New Miami-Dade police director focuses on saving at-risk youth
Juan Perez speaks with Local 10 about what he plans to tackle in new position
DORAL, Fla. – Newly appointed Miami-Dade Police Director Juan Perez sat down with Local 10 News reporter Amy Viteri Wednesday morning to talk about what he plans to tackle in his new position.
While Perez is the new director, he's not new to the department, having served more than 25 years with the Miami-Dade Police Department.
Perez, a graduate of Saint Thomas University, said he plans to make a dent in some of the serious issues he sees affecting the county, such as violent crime and specifically the gun violence affecting young people.
Perez said he is working to create strategies to reach out to teens in high-risk communities and to build more trust and communication with people in those neighborhoods to help solve crimes.
In late December, police arrested several people after a drive-by shooting led to the death of 7-year-old Amiere Castro in southwest Miami-Dade.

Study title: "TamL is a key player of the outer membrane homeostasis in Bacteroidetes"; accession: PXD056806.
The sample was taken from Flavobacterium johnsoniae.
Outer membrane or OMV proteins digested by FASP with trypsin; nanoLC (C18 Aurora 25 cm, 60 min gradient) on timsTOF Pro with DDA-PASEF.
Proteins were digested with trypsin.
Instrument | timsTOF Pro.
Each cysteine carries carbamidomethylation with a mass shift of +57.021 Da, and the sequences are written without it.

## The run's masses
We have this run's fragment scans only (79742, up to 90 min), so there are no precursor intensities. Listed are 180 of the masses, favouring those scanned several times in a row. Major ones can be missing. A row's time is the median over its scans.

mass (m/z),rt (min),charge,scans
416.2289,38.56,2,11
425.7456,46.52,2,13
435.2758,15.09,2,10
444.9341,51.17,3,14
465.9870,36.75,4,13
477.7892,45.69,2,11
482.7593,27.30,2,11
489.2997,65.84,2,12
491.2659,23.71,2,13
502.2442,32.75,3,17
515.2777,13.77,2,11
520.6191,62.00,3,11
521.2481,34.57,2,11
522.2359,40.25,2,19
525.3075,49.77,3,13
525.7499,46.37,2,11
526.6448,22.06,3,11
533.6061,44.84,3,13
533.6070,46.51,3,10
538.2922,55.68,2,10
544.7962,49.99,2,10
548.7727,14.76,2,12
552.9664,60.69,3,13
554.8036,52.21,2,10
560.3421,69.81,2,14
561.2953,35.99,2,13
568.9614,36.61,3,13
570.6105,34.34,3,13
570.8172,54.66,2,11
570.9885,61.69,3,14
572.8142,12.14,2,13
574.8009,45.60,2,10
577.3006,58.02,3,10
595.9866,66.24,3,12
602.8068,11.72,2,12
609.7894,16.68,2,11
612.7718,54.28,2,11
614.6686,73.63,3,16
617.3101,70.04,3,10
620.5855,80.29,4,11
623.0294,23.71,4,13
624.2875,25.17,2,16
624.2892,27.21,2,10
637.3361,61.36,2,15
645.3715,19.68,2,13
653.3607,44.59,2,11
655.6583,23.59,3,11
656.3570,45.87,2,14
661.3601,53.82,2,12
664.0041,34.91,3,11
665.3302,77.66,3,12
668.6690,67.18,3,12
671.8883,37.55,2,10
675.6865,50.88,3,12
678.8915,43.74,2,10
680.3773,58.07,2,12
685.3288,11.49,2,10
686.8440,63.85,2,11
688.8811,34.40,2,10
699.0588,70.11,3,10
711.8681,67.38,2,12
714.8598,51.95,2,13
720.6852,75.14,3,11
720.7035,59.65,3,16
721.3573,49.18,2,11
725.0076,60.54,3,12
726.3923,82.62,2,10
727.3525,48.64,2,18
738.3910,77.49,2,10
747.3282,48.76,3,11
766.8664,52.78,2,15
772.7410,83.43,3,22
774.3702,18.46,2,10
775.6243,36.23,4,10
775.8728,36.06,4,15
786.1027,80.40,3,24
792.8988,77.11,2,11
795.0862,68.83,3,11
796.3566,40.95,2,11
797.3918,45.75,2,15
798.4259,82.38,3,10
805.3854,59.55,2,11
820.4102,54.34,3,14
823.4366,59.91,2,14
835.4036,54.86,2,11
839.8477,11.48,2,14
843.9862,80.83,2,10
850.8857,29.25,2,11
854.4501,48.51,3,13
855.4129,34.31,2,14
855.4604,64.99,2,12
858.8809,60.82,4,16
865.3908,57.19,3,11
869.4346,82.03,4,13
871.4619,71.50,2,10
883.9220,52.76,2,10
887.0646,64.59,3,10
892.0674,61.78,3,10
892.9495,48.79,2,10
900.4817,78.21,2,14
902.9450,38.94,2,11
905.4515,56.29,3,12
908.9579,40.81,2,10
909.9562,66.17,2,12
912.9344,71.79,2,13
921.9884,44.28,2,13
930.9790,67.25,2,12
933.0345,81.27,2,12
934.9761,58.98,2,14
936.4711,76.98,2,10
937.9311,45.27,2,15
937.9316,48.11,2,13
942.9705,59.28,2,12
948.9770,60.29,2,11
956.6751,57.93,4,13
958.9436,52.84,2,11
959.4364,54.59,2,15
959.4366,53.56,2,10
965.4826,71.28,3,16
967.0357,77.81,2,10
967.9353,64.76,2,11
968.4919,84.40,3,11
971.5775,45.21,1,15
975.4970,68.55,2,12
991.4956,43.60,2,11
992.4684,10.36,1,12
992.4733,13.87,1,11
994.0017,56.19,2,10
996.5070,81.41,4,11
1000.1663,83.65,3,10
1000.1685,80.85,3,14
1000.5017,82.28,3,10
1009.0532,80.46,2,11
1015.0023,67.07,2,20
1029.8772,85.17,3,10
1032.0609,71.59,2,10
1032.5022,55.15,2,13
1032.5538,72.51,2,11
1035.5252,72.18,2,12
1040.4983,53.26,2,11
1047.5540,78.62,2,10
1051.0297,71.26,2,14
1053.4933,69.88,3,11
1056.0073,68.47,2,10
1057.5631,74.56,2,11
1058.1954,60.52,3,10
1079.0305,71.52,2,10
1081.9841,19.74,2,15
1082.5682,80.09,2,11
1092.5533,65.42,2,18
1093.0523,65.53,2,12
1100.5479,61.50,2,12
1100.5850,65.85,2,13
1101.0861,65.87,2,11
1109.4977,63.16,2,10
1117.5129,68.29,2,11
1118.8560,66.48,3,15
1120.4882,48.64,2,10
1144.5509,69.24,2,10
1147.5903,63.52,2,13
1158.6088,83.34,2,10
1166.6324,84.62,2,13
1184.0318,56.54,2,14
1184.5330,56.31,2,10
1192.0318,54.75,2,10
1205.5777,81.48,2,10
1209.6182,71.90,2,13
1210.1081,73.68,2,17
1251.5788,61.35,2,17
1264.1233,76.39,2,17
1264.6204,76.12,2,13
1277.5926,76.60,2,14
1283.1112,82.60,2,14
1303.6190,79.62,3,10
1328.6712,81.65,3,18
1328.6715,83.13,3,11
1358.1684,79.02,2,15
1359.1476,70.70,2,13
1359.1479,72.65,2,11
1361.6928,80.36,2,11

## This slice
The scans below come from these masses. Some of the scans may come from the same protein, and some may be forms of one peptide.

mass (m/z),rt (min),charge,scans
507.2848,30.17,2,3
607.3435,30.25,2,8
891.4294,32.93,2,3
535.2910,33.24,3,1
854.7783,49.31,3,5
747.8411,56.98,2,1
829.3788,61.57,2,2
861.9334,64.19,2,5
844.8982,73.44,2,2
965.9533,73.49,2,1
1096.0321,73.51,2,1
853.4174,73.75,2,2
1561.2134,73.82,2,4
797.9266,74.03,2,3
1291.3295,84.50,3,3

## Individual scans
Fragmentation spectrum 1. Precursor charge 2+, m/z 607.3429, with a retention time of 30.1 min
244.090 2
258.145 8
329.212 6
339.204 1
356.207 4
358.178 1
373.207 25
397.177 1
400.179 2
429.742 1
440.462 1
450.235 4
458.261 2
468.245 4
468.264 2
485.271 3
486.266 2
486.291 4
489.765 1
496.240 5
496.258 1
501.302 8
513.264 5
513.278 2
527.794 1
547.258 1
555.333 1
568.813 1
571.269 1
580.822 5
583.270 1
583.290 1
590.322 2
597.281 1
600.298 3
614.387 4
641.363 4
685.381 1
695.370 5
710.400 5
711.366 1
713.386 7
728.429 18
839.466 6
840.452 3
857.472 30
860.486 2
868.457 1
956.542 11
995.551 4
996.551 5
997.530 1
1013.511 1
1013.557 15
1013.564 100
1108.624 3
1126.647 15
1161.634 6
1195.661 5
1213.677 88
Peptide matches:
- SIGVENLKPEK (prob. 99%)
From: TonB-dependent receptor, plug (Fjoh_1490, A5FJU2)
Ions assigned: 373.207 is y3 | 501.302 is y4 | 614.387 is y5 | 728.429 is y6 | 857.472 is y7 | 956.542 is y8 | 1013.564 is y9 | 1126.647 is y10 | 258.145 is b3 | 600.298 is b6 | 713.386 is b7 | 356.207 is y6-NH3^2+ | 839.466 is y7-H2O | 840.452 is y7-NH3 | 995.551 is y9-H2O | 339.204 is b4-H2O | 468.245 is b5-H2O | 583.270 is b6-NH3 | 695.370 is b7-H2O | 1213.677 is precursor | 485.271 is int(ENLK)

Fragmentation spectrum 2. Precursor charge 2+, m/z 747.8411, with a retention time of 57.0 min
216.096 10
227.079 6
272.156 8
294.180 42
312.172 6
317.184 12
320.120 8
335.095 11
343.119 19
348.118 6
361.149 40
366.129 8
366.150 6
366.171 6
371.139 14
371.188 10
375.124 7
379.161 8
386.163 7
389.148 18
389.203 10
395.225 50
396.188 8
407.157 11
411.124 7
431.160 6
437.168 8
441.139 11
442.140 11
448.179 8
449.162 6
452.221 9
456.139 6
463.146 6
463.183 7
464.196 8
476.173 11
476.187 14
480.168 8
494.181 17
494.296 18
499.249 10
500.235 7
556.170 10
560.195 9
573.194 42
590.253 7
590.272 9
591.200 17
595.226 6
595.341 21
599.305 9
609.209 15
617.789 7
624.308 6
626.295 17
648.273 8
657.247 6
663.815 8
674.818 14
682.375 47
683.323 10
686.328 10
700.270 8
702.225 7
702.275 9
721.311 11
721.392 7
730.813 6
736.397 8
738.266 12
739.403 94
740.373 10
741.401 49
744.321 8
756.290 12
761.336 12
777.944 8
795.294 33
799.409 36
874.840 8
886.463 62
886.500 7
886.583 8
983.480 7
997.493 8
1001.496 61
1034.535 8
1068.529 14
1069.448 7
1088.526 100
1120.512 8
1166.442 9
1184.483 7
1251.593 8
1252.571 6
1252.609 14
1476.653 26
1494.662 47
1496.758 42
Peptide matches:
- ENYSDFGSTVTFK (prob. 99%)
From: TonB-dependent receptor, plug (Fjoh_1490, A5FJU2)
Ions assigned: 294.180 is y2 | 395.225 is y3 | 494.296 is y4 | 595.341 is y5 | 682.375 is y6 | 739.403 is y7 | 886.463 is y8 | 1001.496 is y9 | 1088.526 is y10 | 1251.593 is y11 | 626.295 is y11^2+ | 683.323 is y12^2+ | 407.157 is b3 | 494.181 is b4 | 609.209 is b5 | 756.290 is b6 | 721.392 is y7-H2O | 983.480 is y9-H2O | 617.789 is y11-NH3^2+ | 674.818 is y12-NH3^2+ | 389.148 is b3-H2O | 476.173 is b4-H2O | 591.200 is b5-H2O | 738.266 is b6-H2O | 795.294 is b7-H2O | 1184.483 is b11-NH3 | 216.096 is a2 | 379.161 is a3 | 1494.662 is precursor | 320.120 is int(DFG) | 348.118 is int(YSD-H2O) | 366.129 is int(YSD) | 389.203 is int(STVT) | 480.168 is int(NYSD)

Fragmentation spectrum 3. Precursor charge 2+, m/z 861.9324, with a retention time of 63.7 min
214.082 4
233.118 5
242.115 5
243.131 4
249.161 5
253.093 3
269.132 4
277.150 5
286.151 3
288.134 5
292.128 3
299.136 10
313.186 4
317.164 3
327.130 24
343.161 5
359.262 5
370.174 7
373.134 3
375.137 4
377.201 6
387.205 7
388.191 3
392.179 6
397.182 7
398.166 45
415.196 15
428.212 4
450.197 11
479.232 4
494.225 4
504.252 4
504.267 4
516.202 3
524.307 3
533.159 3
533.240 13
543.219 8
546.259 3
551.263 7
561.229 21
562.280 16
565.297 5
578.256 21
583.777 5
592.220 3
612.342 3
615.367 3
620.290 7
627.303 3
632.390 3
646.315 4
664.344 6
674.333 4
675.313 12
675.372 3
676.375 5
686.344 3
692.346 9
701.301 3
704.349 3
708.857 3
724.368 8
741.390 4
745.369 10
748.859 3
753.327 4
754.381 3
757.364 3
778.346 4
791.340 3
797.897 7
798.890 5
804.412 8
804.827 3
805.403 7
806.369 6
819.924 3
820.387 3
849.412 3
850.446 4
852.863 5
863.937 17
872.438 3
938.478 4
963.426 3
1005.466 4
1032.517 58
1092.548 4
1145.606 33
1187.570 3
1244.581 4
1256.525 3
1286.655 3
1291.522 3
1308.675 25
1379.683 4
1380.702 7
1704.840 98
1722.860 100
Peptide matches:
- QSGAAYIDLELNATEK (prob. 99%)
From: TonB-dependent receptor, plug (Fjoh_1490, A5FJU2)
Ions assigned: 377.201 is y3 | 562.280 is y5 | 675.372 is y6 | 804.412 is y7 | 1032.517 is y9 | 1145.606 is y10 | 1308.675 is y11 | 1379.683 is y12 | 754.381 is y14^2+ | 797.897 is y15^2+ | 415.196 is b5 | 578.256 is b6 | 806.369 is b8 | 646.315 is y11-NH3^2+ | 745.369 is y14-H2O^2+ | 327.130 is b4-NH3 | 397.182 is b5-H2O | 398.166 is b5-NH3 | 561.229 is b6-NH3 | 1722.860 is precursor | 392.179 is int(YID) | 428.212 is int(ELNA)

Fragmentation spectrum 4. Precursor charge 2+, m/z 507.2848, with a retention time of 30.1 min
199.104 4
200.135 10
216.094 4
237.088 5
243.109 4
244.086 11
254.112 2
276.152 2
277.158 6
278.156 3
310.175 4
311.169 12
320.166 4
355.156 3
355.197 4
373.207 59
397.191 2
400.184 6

Perez said he wants the department to focus on reaching people before crimes take place and address the problems leading to the violence.
"We need to come up with innovative ways to address the at-risk kids before they get to that part of their life -- that decision they're making to pick up a gun," he said.
Perez said the department is working on new programs to reach out to at-risk children.
He also spoke about officer-involved shootings and said he is focusing on use of force training for officers. He said all police-involved shootings are investigated by an outside department, the Florida Department of Law Enforcement.
Another big focus for Perez is new technologies and tools to help with everything from solving crimes to engaging with the community.
Perez, who previously served as deputy director, replaced Director J.D. Patterson, who worked for the police department for more than 30 years before retiring.
The Miami-Dade Police Department is the largest law enforcement agency in the southeastern U.S., serving more than 2.6 million residents.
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